|Angela Merkel, on vacation, reading "Tyrant."|
Tyrant, Shakespeare on Politics, was released on May 8, 2018, and even at that point it was easy to see what kind of President Trump was going to be, as if that were not previously evident. Though he never names the President, his thesis is clear, with every chapter and every would-be emperor described, accurately for the most part, with precisely the same language many have used to describe Trump.
He calls Jack Cade, leader of a populist uprising in Henry VI Part 2, a “loud-mouthed demagogue” possessing an “indifference to the truth, shamelessness, and hyperinflated self-confidence.”
Shakespeare's Richard III “divides the world into winners and losers” and “is not merely indifferent to the law; he hates it … because it gets in his way.”
Macbeth has “a compulsive need to prove his manhood, dread of impotence … a fear of failure.” These psychological cues explain his “penchant for bullying, the vicious misogyny” and “explosive violence.”
Surprisingly, Greenblatt spends few words on the character of Julius Caesar, who, of all of Shakespeare’s monarchs, has been the one most often directly compared to Trump, for all of each man's vanity, poor health, and weakness for flattery at the same time ferociously protesting their own god-like inability to be manipulated.
Instead, this author focuses, as the play does, on the character of Brutus, and his desire to preempt disaster and assassinate Caesar before he attains absolute rule. Shakespeare’s lesson, it is clear, is that violent overthrow, no matter how pure the intent, is never pure, and impossible by design; an oxymoron in action.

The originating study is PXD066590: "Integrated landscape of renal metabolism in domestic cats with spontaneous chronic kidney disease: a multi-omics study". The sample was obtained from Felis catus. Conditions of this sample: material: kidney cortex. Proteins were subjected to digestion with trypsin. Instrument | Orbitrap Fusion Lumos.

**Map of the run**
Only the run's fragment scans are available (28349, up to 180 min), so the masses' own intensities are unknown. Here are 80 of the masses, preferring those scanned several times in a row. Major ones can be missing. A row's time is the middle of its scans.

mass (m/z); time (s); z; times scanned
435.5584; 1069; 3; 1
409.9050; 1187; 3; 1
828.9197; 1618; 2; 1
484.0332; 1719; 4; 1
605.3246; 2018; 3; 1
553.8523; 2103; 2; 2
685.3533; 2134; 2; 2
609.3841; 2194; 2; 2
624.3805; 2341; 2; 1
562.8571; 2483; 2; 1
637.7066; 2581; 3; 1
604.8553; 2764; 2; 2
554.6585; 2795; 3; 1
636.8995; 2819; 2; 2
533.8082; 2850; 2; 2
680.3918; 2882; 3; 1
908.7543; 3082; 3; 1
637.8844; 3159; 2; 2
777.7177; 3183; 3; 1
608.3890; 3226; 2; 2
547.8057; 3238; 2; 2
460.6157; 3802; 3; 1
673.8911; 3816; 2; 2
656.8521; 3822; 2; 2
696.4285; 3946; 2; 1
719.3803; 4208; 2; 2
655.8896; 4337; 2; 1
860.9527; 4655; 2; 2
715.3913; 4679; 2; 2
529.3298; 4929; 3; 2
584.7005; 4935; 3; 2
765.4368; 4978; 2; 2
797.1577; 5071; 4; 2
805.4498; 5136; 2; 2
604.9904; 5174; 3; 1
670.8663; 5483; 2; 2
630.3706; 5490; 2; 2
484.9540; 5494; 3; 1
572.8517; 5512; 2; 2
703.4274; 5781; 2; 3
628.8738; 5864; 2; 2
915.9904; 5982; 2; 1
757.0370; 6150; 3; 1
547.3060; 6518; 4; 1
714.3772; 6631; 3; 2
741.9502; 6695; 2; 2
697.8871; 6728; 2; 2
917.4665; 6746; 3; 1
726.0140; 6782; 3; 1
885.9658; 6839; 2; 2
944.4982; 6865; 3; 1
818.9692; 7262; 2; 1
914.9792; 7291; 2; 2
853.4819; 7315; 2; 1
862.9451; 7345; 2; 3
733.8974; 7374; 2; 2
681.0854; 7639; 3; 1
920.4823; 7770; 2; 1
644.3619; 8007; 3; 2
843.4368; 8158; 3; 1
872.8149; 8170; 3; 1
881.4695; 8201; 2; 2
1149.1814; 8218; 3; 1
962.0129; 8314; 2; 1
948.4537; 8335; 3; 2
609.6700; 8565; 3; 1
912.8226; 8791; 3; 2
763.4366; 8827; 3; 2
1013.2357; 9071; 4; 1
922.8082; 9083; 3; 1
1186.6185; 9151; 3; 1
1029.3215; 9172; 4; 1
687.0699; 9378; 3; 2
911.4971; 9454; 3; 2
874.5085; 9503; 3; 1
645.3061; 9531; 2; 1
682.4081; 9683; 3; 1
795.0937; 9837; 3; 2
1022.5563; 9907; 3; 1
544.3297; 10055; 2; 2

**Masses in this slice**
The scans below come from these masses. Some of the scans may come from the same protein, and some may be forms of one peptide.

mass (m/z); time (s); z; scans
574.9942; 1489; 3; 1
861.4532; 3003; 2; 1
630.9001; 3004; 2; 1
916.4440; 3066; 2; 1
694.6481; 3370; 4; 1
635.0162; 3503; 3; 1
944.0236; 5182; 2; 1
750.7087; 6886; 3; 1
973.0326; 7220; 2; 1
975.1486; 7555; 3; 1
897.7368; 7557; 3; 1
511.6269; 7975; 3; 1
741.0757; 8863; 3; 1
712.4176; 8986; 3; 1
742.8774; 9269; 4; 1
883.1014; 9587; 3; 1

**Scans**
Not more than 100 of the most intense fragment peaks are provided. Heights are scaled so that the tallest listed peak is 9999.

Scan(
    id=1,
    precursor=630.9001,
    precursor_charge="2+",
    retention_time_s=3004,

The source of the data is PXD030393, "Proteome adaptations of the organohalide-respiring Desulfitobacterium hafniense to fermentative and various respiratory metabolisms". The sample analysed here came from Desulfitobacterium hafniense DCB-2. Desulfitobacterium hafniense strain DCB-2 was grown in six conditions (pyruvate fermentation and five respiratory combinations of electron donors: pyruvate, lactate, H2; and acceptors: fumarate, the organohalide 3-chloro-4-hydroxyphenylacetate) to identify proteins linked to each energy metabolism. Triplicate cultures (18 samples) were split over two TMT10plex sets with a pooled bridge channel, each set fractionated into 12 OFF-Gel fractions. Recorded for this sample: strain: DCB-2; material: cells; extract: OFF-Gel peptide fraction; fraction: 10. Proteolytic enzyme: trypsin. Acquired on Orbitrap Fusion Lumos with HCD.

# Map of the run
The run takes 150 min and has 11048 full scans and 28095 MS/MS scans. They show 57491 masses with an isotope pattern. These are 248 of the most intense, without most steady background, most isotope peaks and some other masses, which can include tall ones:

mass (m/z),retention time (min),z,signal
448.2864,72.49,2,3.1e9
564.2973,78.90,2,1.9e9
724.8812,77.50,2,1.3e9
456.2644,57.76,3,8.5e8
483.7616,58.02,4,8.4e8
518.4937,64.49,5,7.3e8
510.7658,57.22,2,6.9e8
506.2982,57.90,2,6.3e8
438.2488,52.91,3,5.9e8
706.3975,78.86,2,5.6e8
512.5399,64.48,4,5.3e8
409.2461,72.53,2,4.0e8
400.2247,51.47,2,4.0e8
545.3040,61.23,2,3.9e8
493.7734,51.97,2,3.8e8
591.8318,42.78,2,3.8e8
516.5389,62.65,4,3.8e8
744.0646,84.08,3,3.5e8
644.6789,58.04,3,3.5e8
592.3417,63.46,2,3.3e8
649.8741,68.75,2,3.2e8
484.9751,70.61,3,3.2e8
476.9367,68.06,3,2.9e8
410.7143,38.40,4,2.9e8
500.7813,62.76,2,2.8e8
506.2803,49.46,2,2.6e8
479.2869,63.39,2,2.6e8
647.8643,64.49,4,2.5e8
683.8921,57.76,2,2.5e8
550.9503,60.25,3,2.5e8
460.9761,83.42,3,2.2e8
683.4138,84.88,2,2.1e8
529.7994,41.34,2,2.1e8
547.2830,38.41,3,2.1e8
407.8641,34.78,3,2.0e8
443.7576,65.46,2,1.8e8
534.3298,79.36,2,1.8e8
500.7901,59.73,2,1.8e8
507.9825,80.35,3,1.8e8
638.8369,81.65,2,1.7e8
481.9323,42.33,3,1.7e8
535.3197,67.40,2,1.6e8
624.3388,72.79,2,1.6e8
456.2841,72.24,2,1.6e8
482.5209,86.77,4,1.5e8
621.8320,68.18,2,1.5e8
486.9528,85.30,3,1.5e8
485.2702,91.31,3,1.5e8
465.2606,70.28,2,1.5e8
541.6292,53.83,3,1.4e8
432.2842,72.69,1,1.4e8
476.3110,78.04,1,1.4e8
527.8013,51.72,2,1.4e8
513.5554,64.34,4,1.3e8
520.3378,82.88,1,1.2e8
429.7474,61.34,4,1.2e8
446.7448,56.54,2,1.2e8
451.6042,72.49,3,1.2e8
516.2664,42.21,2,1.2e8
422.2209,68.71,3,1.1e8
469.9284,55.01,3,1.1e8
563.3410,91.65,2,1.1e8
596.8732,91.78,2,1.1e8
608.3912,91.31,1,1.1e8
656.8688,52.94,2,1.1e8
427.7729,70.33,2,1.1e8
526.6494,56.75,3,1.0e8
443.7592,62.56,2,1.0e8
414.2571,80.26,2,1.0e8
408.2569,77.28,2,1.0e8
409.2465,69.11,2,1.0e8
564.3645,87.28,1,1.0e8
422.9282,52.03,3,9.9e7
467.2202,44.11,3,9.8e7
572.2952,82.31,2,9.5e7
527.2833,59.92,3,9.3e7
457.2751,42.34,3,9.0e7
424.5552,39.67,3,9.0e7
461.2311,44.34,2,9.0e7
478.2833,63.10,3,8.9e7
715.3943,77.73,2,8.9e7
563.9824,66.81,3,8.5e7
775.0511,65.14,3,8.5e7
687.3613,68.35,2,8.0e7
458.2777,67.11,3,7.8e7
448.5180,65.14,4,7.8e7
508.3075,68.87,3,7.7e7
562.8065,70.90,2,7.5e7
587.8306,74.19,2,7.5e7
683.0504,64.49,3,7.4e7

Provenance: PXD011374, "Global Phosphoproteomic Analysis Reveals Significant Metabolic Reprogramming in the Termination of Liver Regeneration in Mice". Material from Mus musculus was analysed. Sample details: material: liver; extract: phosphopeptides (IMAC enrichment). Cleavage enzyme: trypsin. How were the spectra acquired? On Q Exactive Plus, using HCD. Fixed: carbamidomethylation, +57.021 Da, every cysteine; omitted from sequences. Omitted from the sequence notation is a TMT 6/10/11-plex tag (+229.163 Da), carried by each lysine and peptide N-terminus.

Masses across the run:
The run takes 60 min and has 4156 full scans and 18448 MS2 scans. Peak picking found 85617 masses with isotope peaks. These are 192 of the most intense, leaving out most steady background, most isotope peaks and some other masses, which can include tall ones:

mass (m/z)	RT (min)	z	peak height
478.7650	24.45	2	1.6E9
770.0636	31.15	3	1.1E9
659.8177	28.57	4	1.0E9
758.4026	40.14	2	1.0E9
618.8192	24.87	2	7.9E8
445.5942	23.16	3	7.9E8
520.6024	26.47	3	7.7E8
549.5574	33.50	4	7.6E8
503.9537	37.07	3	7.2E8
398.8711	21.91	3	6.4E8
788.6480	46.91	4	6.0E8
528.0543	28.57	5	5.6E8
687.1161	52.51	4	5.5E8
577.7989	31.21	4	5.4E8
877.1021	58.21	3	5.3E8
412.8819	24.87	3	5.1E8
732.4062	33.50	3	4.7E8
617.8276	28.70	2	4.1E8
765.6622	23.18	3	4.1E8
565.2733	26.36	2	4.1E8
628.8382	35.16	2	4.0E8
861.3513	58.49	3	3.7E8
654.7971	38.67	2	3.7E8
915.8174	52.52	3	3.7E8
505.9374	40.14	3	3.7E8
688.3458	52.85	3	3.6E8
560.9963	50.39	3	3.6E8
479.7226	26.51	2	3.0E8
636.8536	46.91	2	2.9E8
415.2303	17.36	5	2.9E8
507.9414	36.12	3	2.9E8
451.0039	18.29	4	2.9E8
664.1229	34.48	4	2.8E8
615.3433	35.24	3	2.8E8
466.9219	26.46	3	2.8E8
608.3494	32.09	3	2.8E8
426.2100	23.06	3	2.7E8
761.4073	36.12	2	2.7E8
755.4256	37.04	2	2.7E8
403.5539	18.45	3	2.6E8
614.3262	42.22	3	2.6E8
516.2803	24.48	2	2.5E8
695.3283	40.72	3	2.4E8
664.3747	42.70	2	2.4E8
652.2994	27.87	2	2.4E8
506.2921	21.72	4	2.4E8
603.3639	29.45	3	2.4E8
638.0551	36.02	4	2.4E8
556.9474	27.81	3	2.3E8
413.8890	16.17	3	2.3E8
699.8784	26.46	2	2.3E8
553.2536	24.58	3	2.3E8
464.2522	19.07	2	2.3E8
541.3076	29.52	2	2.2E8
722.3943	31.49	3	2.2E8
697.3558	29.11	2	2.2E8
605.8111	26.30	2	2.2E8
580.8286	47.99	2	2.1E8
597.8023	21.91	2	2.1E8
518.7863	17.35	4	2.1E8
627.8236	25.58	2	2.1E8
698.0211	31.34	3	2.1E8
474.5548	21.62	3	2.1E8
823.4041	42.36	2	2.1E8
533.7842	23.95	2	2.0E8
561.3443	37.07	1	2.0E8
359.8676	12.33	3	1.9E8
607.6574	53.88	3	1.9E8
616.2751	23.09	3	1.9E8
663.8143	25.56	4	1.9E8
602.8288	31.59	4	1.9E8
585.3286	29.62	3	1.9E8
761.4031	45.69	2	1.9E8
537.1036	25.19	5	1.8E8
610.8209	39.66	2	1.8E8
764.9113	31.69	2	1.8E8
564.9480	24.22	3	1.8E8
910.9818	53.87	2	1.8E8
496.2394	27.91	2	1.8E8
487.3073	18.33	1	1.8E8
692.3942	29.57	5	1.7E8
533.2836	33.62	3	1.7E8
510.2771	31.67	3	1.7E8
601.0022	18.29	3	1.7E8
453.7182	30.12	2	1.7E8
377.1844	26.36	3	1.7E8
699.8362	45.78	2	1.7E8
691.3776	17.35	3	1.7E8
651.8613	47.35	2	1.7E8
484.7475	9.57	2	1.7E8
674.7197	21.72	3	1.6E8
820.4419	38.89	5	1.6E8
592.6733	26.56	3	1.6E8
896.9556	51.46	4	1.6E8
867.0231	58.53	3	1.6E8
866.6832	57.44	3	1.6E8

“Real-world actions grounded on noble ideals,” Greenblatt suggests, “may have unforeseen and ironic consequences.”
|Carole Healey as Julius Caesar|
Photo: Roger Mastroianni
(Great Lakes Theater, 2019)
“The attempt to avert a possible Constitutional crisis, were Caesar to decide to assume tyrannical powers, precipitates the collapse of the state. The very act that was meant to save the republic turns out to destroy it. Caesar is dead, but by the end of the play Caesarism is triumphant.”As it happened, the Mueller investigation came to a close without touching Trump nearer, finding that while a foreign power certainly offered Citizen Trump political assistance during the 2016 election, there was not definitive proof that he accepted it.
It should surprise no one who has been paying attention that we are now mired in a nearly identical circumstance, with definitive proof that President Trump himself has solicited political assistance from (at least) one foreign power for the 2020 election.
Impeachment now increasingly likely, looking into the works of Shakespeare may be a direful predictor of future events.
Great Lakes Theater presents "Julius Caesar" directed by Sara Bruner at the Hanna Theatre through November 3, 2019